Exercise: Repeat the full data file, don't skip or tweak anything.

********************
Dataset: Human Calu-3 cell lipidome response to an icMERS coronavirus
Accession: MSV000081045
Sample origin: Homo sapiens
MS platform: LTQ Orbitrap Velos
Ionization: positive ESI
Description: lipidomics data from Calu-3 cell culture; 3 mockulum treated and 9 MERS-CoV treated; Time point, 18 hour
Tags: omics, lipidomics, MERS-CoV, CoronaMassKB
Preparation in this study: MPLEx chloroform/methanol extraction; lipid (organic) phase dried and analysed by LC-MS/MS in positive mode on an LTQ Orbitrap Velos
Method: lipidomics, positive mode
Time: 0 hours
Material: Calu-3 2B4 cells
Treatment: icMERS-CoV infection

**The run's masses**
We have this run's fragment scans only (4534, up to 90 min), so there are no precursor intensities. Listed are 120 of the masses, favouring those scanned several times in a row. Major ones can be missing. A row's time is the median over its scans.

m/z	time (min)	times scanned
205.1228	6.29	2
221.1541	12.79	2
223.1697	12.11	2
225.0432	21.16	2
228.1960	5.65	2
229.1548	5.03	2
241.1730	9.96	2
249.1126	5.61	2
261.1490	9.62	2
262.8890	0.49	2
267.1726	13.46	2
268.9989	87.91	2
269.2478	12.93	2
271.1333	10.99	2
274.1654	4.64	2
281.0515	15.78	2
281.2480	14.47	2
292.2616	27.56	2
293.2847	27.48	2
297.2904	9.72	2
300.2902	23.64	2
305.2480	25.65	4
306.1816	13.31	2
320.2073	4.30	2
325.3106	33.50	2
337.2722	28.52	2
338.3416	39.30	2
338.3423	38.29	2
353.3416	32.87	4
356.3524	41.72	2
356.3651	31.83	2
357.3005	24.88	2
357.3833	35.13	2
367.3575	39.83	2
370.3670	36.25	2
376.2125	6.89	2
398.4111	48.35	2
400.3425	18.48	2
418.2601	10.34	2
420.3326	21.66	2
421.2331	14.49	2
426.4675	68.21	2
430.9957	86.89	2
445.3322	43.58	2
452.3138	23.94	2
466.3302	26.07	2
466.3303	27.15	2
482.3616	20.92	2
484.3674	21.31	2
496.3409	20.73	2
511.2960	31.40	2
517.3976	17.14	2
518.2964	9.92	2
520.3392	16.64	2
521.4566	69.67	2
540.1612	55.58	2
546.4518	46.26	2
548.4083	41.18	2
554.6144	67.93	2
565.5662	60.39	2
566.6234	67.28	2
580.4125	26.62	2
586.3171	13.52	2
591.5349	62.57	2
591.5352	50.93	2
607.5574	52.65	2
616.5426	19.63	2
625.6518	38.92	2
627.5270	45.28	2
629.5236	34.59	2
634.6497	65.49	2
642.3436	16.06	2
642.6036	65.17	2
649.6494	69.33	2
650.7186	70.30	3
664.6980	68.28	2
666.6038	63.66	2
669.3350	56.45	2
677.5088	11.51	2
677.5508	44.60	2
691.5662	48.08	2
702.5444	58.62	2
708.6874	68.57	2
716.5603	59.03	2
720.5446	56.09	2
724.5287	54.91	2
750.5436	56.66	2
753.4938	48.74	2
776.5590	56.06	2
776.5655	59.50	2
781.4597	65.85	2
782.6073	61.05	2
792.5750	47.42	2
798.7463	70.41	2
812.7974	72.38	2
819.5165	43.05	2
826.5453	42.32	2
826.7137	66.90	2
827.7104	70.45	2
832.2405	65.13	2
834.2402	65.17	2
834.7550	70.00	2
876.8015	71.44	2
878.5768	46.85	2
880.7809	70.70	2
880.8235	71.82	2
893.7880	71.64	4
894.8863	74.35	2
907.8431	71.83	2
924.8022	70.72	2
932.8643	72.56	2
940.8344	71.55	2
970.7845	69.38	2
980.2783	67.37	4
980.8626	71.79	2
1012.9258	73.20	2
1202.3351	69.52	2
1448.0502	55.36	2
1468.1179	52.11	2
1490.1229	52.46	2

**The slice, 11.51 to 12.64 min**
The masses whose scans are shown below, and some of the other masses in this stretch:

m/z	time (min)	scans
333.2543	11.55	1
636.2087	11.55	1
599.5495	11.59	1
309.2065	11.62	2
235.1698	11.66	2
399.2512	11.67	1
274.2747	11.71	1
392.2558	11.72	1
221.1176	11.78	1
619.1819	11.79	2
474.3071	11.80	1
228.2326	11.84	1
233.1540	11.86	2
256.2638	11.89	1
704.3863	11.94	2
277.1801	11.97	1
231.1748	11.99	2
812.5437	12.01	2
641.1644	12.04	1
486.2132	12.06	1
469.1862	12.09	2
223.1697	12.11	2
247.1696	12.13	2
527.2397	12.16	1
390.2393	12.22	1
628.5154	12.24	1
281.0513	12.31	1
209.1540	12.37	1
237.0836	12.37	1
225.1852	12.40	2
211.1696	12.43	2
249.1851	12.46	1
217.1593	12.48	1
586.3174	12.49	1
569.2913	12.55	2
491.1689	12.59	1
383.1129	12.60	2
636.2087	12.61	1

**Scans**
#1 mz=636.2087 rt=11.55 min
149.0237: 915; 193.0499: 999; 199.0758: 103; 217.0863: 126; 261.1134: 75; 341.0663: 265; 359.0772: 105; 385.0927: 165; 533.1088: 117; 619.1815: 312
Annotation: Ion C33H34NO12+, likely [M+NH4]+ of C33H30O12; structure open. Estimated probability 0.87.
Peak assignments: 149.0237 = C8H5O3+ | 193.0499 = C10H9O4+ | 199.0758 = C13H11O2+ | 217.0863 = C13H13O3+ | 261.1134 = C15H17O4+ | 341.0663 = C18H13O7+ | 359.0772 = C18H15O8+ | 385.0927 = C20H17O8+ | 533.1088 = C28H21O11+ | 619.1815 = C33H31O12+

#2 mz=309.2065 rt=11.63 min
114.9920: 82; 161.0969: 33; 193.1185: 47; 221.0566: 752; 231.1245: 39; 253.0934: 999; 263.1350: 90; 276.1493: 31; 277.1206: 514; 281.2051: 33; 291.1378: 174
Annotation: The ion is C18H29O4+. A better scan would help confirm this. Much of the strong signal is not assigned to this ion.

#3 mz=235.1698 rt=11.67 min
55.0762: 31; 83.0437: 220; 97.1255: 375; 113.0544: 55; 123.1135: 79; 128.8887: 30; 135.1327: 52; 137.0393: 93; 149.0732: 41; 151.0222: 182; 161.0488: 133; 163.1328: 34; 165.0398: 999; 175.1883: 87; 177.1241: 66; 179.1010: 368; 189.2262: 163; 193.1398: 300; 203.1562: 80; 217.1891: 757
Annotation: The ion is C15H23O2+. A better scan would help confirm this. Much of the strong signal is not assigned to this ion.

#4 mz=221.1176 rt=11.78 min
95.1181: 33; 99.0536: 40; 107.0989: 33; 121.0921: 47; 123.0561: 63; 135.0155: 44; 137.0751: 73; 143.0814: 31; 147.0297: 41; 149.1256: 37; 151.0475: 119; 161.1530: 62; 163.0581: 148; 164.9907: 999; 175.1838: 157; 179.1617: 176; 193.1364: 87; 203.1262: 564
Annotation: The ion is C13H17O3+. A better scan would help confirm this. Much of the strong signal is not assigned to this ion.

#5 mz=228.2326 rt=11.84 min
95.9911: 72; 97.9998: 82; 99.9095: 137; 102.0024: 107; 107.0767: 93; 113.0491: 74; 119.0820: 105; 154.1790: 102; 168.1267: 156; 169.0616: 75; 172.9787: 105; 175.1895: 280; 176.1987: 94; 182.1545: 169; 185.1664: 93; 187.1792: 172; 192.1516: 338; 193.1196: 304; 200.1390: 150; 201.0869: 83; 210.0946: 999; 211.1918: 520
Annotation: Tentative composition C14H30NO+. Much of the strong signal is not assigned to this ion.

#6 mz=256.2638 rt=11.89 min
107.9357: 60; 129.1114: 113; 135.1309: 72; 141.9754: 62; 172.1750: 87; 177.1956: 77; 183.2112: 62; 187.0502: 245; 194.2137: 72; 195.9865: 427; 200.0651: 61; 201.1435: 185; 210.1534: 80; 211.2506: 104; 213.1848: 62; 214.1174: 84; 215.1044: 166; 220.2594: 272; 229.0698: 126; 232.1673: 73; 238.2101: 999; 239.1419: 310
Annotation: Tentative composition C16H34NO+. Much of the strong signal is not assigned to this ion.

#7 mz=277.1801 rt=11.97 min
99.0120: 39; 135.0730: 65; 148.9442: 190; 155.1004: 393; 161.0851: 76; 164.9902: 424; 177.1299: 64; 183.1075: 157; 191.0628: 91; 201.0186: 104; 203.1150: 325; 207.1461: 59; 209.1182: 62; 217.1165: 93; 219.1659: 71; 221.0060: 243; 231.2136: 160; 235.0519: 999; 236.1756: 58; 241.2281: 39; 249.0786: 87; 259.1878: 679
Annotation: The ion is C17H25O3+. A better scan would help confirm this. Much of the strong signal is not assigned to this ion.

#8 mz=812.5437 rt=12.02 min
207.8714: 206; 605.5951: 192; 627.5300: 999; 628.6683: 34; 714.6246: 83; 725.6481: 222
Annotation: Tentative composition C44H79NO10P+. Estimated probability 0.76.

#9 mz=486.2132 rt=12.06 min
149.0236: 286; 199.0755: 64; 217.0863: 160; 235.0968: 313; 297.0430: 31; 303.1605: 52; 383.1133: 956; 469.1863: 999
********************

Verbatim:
Dataset: Human Calu-3 cell lipidome response to an icMERS coronavirus
Accession: MSV000081045
Sample origin: Homo sapiens
MS platform: LTQ Orbitrap Velos
Ionization: positive ESI
Description: lipidomics data from Calu-3 cell culture; 3 mockulum treated and 9 MERS-CoV treated; Time point, 18 hour
Tags: omics, lipidomics, MERS-CoV, CoronaMassKB
Preparation in this study: MPLEx chloroform/methanol extraction; lipid (organic) phase dried and analysed by LC-MS/MS in positive mode on an LTQ Orbitrap Velos
Method: lipidomics, positive mode
Time: 0 hours
Material: Calu-3 2B4 cells
Treatment: icMERS-CoV infection

**The run's masses**
We have this run's fragment scans only (4534, up to 90 min), so there are no precursor intensities. Listed are 120 of the masses, favouring those scanned several times in a row. Major ones can be missing. A row's time is the median over its scans.

m/z	time (min)	times scanned
205.1228	6.29	2
221.1541	12.79	2
223.1697	12.11	2
225.0432	21.16	2
228.1960	5.65	2
229.1548	5.03	2
241.1730	9.96	2
249.1126	5.61	2
261.1490	9.62	2
262.8890	0.49	2
267.1726	13.46	2
268.9989	87.91	2
269.2478	12.93	2
271.1333	10.99	2
274.1654	4.64	2
281.0515	15.78	2
281.2480	14.47	2
292.2616	27.56	2
293.2847	27.48	2
297.2904	9.72	2
300.2902	23.64	2
305.2480	25.65	4
306.1816	13.31	2
320.2073	4.30	2
325.3106	33.50	2
337.2722	28.52	2
338.3416	39.30	2
338.3423	38.29	2
353.3416	32.87	4
356.3524	41.72	2
356.3651	31.83	2
357.3005	24.88	2
357.3833	35.13	2
367.3575	39.83	2
370.3670	36.25	2
376.2125	6.89	2
398.4111	48.35	2
400.3425	18.48	2
418.2601	10.34	2
420.3326	21.66	2
421.2331	14.49	2
426.4675	68.21	2
430.9957	86.89	2
445.3322	43.58	2
452.3138	23.94	2
466.3302	26.07	2
466.3303	27.15	2
482.3616	20.92	2
484.3674	21.31	2
496.3409	20.73	2
511.2960	31.40	2
517.3976	17.14	2
518.2964	9.92	2
520.3392	16.64	2
521.4566	69.67	2
540.1612	55.58	2
546.4518	46.26	2
548.4083	41.18	2
554.6144	67.93	2
565.5662	60.39	2
566.6234	67.28	2
580.4125	26.62	2
586.3171	13.52	2
591.5349	62.57	2
591.5352	50.93	2
607.5574	52.65	2
616.5426	19.63	2
625.6518	38.92	2
627.5270	45.28	2
629.5236	34.59	2
634.6497	65.49	2
642.3436	16.06	2
642.6036	65.17	2
649.6494	69.33	2
650.7186	70.30	3
664.6980	68.28	2
666.6038	63.66	2
669.3350	56.45	2
677.5088	11.51	2
677.5508	44.60	2
691.5662	48.08	2
702.5444	58.62	2
708.6874	68.57	2
716.5603	59.03	2
720.5446	56.09	2
724.5287	54.91	2
750.5436	56.66	2
753.4938	48.74	2
776.5590	56.06	2
776.5655	59.50	2
781.4597	65.85	2
782.6073	61.05	2
792.5750	47.42	2
798.7463	70.41	2
812.7974	72.38	2
819.5165	43.05	2
826.5453	42.32	2
826.7137	66.90	2
827.7104	70.45	2
832.2405	65.13	2
834.2402	65.17	2
834.7550	70.00	2
876.8015	71.44	2
878.5768	46.85	2
880.7809	70.70	2
880.8235	71.82	2
893.7880	71.64	4
894.8863	74.35	2
907.8431	71.83	2
924.8022	70.72	2
932.8643	72.56	2
940.8344	71.55	2
970.7845	69.38	2
980.2783	67.37	4
980.8626	71.79	2
1012.9258	73.20	2
1202.3351	69.52	2
1448.0502	55.36	2
1468.1179	52.11	2
1490.1229	52.46	2

**The slice, 11.51 to 12.64 min**
The masses whose scans are shown below, and some of the other masses in this stretch:

m/z	time (min)	scans
333.2543	11.55	1
636.2087	11.55	1
599.5495	11.59	1
309.2065	11.62	2
235.1698	11.66	2
399.2512	11.67	1
274.2747	11.71	1
392.2558	11.72	1
221.1176	11.78	1
619.1819	11.79	2
474.3071	11.80	1
228.2326	11.84	1
233.1540	11.86	2
256.2638	11.89	1
704.3863	11.94	2
277.1801	11.97	1
231.1748	11.99	2
812.5437	12.01	2
641.1644	12.04	1
486.2132	12.06	1
469.1862	12.09	2
223.1697	12.11	2
247.1696	12.13	2
527.2397	12.16	1
390.2393	12.22	1
628.5154	12.24	1
281.0513	12.31	1
209.1540	12.37	1
237.0836	12.37	1
225.1852	12.40	2
211.1696	12.43	2
249.1851	12.46	1
217.1593	12.48	1
586.3174	12.49	1
569.2913	12.55	2
491.1689	12.59	1
383.1129	12.60	2
636.2087	12.61	1

**Scans**
#1 mz=636.2087 rt=11.55 min
149.0237: 915; 193.0499: 999; 199.0758: 103; 217.0863: 126; 261.1134: 75; 341.0663: 265; 359.0772: 105; 385.0927: 165; 533.1088: 117; 619.1815: 312
Annotation: Ion C33H34NO12+, likely [M+NH4]+ of C33H30O12; structure open. Estimated probability 0.87.
Peak assignments: 149.0237 = C8H5O3+ | 193.0499 = C10H9O4+ | 199.0758 = C13H11O2+ | 217.0863 = C13H13O3+ | 261.1134 = C15H17O4+ | 341.0663 = C18H13O7+ | 359.0772 = C18H15O8+ | 385.0927 = C20H17O8+ | 533.1088 = C28H21O11+ | 619.1815 = C33H31O12+

#2 mz=309.2065 rt=11.63 min
114.9920: 82; 161.0969: 33; 193.1185: 47; 221.0566: 752; 231.1245: 39; 253.0934: 999; 263.1350: 90; 276.1493: 31; 277.1206: 514; 281.2051: 33; 291.1378: 174
Annotation: The ion is C18H29O4+. A better scan would help confirm this. Much of the strong signal is not assigned to this ion.

#3 mz=235.1698 rt=11.67 min
55.0762: 31; 83.0437: 220; 97.1255: 375; 113.0544: 55; 123.1135: 79; 128.8887: 30; 135.1327: 52; 137.0393: 93; 149.0732: 41; 151.0222: 182; 161.0488: 133; 163.1328: 34; 165.0398: 999; 175.1883: 87; 177.1241: 66; 179.1010: 368; 189.2262: 163; 193.1398: 300; 203.1562: 80; 217.1891: 757
Annotation: The ion is C15H23O2+. A better scan would help confirm this. Much of the strong signal is not assigned to this ion.

#4 mz=221.1176 rt=11.78 min
95.1181: 33; 99.0536: 40; 107.0989: 33; 121.0921: 47; 123.0561: 63; 135.0155: 44; 137.0751: 73; 143.0814: 31; 147.0297: 41; 149.1256: 37; 151.0475: 119; 161.1530: 62; 163.0581: 148; 164.9907: 999; 175.1838: 157; 179.1617: 176; 193.1364: 87; 203.1262: 564
Annotation: The ion is C13H17O3+. A better scan would help confirm this. Much of the strong signal is not assigned to this ion.

#5 mz=228.2326 rt=11.84 min
95.9911: 72; 97.9998: 82; 99.9095: 137; 102.0024: 107; 107.0767: 93; 113.0491: 74; 119.0820: 105; 154.1790: 102; 168.1267: 156; 169.0616: 75; 172.9787: 105; 175.1895: 280; 176.1987: 94; 182.1545: 169; 185.1664: 93; 187.1792: 172; 192.1516: 338; 193.1196: 304; 200.1390: 150; 201.0869: 83; 210.0946: 999; 211.1918: 520
Annotation: Tentative composition C14H30NO+. Much of the strong signal is not assigned to this ion.

#6 mz=256.2638 rt=11.89 min
107.9357: 60; 129.1114: 113; 135.1309: 72; 141.9754: 62; 172.1750: 87; 177.1956: 77; 183.2112: 62; 187.0502: 245; 194.2137: 72; 195.9865: 427; 200.0651: 61; 201.1435: 185; 210.1534: 80; 211.2506: 104; 213.1848: 62; 214.1174: 84; 215.1044: 166; 220.2594: 272; 229.0698: 126; 232.1673: 73; 238.2101: 999; 239.1419: 310
Annotation: Tentative composition C16H34NO+. Much of the strong signal is not assigned to this ion.

#7 mz=277.1801 rt=11.97 min
99.0120: 39; 135.0730: 65; 148.9442: 190; 155.1004: 393; 161.0851: 76; 164.9902: 424; 177.1299: 64; 183.1075: 157; 191.0628: 91; 201.0186: 104; 203.1150: 325; 207.1461: 59; 209.1182: 62; 217.1165: 93; 219.1659: 71; 221.0060: 243; 231.2136: 160; 235.0519: 999; 236.1756: 58; 241.2281: 39; 249.0786: 87; 259.1878: 679
Annotation: The ion is C17H25O3+. A better scan would help confirm this. Much of the strong signal is not assigned to this ion.

#8 mz=812.5437 rt=12.02 min
207.8714: 206; 605.5951: 192; 627.5300: 999; 628.6683: 34; 714.6246: 83; 725.6481: 222
Annotation: Tentative composition C44H79NO10P+. Estimated probability 0.76.

#9 mz=486.2132 rt=12.06 min
149.0236: 286; 199.0755: 64; 217.0863: 160; 235.0968: 313; 297.0430: 31; 303.1605: 52; 383.1133: 956; 469.1863: 999